Excerpt: Here's another two weeks' worth of stories from Iraq that the great majority of news consumers rarely get to hear. We cover Iraqi Society, the Economy, Reconstruction, Humanitarian Aid, Security, and Coalition Troops.
Tracked: September 13, 2005 10:24 AM
Chrenkoff's "Last Post" from California Conservative
Excerpt: The blogosphere feels a great loss this morning. Made famous for his in-depth and highly-detailed "Good News from Iraq" roundups, Arthur Chrenkoff not only carries significant heft in the blogosphere, but his insightful reports also ran regularly in...
Tracked: September 13, 2005 11:28 AM
Arthur's e-mail from Mudville Gazette
Excerpt: One last hurrah:Dear friends It's time to say goodbye. The last post at http://chrenkoff.blogspot.com Also, my last "Good news from Iraq": Chrenkoff Opinion Journal Winds of Change But it's not the end of the series: A team led by Joe...
Tracked: September 13, 2005 4:06 PM
Chrenkoff Signs Off from The Jawa Report
Excerpt: Arthur Chrenkoff, who started the absolutely vital "Good News from Iraq" series, is now moving on. See his Finale on Winds of Change. His contribution is both an inspiration and an example, and we hope his future is bright....
Tracked: September 13, 2005 6:34 PM
Chrenkoff Signs Off from The Jawa Report
Excerpt: Arthur Chrenkoff, who started the absolutely vital "Good News from Iraq" series, is now moving on. See his Finale on Winds of Change. His contribution is both an inspiration and an example, and we hope his future is bright....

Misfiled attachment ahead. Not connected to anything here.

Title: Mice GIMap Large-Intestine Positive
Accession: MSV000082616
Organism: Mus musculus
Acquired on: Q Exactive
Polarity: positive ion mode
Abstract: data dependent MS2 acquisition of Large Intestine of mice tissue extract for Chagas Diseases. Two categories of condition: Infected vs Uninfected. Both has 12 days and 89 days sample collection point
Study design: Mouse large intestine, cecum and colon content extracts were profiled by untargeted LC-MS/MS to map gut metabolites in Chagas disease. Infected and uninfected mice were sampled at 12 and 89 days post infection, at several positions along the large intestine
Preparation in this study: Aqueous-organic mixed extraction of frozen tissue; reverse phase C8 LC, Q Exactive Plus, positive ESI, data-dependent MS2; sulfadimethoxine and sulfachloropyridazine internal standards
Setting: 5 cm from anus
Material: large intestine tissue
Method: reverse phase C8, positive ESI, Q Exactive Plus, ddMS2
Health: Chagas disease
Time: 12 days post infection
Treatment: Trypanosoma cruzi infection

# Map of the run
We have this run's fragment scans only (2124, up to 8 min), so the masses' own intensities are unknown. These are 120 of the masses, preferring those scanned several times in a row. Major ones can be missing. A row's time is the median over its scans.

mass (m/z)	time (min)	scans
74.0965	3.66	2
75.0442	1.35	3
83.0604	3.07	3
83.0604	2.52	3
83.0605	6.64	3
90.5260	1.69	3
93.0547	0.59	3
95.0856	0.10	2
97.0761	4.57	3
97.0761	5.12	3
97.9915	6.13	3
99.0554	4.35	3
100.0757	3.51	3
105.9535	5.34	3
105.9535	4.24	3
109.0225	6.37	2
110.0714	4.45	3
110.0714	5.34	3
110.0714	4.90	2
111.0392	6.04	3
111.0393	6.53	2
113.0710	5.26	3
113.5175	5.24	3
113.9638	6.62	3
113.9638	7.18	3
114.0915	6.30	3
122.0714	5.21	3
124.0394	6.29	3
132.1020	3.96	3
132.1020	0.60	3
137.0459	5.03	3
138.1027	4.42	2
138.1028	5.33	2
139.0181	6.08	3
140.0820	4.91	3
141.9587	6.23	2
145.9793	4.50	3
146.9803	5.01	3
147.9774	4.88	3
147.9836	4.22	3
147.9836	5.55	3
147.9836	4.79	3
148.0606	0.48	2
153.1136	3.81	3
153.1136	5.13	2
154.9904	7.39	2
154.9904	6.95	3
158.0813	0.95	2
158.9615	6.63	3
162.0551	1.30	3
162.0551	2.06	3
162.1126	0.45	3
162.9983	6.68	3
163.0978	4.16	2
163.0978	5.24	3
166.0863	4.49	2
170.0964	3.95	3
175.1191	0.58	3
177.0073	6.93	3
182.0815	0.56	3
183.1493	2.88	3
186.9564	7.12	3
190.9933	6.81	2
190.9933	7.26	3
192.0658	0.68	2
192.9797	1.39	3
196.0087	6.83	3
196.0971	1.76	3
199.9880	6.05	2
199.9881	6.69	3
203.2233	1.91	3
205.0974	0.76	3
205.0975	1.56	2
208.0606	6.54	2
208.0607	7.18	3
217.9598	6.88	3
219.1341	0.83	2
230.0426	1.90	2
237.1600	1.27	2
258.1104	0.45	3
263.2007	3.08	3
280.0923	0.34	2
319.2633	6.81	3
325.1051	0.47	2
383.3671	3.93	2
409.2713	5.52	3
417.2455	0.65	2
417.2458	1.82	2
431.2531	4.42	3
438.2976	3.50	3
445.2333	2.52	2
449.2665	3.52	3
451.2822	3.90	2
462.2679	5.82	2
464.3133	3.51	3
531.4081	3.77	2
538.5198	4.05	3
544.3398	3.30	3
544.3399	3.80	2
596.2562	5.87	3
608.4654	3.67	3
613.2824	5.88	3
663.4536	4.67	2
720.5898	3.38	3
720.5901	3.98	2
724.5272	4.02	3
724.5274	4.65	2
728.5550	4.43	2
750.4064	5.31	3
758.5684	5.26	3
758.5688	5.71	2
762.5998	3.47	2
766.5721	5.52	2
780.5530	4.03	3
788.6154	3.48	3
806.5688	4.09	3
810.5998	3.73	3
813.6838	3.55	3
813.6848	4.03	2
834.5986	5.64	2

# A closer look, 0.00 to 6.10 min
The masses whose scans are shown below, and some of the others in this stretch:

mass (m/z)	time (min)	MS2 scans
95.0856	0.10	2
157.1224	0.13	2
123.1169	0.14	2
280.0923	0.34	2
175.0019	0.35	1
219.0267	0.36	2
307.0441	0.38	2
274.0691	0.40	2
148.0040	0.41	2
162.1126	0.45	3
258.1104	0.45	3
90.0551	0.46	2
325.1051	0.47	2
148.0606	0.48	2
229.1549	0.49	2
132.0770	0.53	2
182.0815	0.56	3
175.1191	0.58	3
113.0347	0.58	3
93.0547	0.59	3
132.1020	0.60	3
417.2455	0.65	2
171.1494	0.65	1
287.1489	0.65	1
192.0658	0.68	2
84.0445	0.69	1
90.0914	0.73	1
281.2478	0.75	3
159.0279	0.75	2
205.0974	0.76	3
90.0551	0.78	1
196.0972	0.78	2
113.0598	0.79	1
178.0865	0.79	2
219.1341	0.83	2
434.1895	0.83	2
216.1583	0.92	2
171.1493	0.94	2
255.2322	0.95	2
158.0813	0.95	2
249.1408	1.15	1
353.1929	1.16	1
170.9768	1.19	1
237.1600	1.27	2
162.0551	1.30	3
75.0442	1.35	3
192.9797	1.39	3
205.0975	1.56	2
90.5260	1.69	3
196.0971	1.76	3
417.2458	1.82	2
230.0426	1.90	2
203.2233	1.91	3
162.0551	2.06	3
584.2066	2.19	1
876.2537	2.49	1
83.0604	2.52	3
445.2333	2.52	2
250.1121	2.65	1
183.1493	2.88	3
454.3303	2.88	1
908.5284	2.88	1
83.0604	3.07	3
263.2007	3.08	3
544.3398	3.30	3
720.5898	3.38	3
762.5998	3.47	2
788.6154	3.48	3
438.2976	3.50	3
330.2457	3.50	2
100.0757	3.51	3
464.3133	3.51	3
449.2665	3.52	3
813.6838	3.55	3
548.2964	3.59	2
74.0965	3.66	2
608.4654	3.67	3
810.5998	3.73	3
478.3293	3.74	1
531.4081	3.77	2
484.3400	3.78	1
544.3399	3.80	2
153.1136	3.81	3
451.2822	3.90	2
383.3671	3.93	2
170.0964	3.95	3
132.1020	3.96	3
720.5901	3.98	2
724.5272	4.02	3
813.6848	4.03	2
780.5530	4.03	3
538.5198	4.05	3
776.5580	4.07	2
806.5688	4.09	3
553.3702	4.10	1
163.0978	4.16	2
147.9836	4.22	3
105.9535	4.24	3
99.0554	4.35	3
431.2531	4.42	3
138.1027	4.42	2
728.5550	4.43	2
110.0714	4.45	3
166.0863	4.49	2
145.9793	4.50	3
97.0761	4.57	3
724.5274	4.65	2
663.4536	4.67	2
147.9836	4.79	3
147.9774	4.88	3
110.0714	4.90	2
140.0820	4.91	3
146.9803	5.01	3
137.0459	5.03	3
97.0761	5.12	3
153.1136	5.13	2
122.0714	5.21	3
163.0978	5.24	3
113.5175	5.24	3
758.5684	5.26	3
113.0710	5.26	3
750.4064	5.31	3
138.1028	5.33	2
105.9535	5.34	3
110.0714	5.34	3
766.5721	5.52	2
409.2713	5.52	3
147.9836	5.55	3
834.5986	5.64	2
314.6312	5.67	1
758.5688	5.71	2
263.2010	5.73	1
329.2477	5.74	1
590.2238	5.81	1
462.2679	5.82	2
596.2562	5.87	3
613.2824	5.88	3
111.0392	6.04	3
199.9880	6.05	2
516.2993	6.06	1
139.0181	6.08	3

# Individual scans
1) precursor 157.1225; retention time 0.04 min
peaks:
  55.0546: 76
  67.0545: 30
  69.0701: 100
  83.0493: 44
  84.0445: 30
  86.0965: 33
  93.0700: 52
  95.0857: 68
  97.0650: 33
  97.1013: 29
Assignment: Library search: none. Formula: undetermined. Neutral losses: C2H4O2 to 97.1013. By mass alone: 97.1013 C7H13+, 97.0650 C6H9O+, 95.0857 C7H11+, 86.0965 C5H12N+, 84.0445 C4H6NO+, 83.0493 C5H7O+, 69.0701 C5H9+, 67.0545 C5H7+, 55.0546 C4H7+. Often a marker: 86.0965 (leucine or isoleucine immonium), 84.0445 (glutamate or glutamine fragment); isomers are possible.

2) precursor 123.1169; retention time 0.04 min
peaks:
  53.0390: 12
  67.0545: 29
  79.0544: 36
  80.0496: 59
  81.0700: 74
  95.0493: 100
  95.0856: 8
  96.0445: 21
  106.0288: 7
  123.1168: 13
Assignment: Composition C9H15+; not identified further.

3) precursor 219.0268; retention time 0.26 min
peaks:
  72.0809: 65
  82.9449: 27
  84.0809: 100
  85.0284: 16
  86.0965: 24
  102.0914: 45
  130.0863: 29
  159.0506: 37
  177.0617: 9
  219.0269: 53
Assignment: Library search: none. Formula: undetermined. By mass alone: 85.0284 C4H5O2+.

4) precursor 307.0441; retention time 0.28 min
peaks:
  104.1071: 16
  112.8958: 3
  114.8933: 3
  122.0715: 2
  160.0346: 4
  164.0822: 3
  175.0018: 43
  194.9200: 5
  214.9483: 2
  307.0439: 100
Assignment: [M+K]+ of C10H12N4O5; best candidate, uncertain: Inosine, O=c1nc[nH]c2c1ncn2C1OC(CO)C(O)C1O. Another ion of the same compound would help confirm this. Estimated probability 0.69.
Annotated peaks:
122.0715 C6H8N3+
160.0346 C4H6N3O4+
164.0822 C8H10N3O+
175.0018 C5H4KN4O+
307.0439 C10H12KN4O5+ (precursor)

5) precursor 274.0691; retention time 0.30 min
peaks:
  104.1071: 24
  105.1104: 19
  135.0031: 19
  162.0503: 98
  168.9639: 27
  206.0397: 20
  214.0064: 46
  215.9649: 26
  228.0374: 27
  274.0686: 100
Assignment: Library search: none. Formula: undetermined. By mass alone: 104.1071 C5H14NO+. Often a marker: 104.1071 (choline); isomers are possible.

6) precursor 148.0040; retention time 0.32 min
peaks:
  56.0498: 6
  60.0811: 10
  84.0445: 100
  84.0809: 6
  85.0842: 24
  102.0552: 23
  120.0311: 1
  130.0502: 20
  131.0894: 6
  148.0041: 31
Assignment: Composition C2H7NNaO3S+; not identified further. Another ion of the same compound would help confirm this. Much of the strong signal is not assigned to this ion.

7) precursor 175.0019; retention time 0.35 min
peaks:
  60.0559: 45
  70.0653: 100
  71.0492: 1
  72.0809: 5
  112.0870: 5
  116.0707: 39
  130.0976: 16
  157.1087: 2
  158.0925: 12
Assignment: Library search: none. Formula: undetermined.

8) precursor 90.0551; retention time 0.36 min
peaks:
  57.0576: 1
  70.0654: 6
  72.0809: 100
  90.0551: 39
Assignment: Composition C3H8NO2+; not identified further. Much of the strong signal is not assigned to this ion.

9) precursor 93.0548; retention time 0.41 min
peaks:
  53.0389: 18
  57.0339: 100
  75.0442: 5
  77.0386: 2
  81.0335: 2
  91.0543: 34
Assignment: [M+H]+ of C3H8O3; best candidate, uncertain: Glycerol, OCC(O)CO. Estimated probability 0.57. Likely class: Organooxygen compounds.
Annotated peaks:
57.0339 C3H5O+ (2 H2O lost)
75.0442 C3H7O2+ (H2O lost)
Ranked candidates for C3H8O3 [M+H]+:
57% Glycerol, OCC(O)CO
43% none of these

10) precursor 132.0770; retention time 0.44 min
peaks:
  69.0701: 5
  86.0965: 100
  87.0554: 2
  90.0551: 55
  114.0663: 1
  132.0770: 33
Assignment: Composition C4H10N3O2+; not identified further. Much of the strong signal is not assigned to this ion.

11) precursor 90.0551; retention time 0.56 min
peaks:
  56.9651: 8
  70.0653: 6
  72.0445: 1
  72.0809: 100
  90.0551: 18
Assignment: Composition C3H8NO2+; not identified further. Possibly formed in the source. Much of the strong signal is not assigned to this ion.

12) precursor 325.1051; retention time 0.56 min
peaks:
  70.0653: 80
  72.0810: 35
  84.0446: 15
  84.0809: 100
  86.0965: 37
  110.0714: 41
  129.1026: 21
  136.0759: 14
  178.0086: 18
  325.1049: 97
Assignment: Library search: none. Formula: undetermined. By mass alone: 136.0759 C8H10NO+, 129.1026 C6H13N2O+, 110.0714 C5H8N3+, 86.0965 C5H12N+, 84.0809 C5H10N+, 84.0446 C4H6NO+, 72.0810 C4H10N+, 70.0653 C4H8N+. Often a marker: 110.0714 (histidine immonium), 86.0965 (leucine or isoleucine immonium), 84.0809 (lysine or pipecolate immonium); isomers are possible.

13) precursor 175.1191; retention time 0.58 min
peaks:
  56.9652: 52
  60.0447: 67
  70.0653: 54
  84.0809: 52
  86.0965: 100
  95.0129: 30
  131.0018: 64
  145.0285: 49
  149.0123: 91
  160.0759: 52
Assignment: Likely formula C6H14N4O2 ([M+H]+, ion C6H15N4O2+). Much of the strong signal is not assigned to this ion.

Tracked: September 13, 2005 8:30 PM
Assessing Iraq from Right In Raleigh
Excerpt: Critics of the Bush administration have the annoying tendency of not only failing to offer any plan of their own, but also changing their criteria for success when we embark on a challenge. In 2004 a friend and I wrote an editorial ....
Tracked: September 13, 2005 8:44 PM
Excerpt: The MSM* was permanently changed by the Vietnam war and its aftermath, including the Watergate scandal and the Nixon impeachment. The experiences of that time explain much of the agenda journalism of the MSM today, but I would submit that
Tracked: September 13, 2005 9:09 PM
Chrenkoff Has Left the Building from The Jawa Report
Excerpt: One of the greats has hung up his hat. Arthur Chrenkoff, the man who brought us his weekly 'Good News From Iraq' has called it quits. God speed. Good News From the Front will now fill the much needed niche....
Tracked: October 7, 2005 11:21 AM
incest video from JRB Technology
Excerpt: thanks
Tracked: November 2, 2005 12:31 PM
incest video from JRB Technology
Excerpt: thanks

13 Comments

Its gonna be weird without the roundup I must say. Very sad to see it go. On the one hand, the work being done especially by our military is unbelievable and this is one of the few places where you can grasp the scope of it. Same goes for the development and deployment of the IA, perhaps the most critical element of the reconstructions.
I have to be honest that the infastructure updates have frustrated me more than anything, but the information is still critical to have. (Anybody think it will take 2.5+ years to get a full 24 hours of power on the Gulf Coast restored? If it takes 6 weeks i'll be shocked). If nothing else its a great object lesson about government funded projects. When there is little supervision or consequence you can poor money out like water on sand and will get the same result if you poor a lake on it.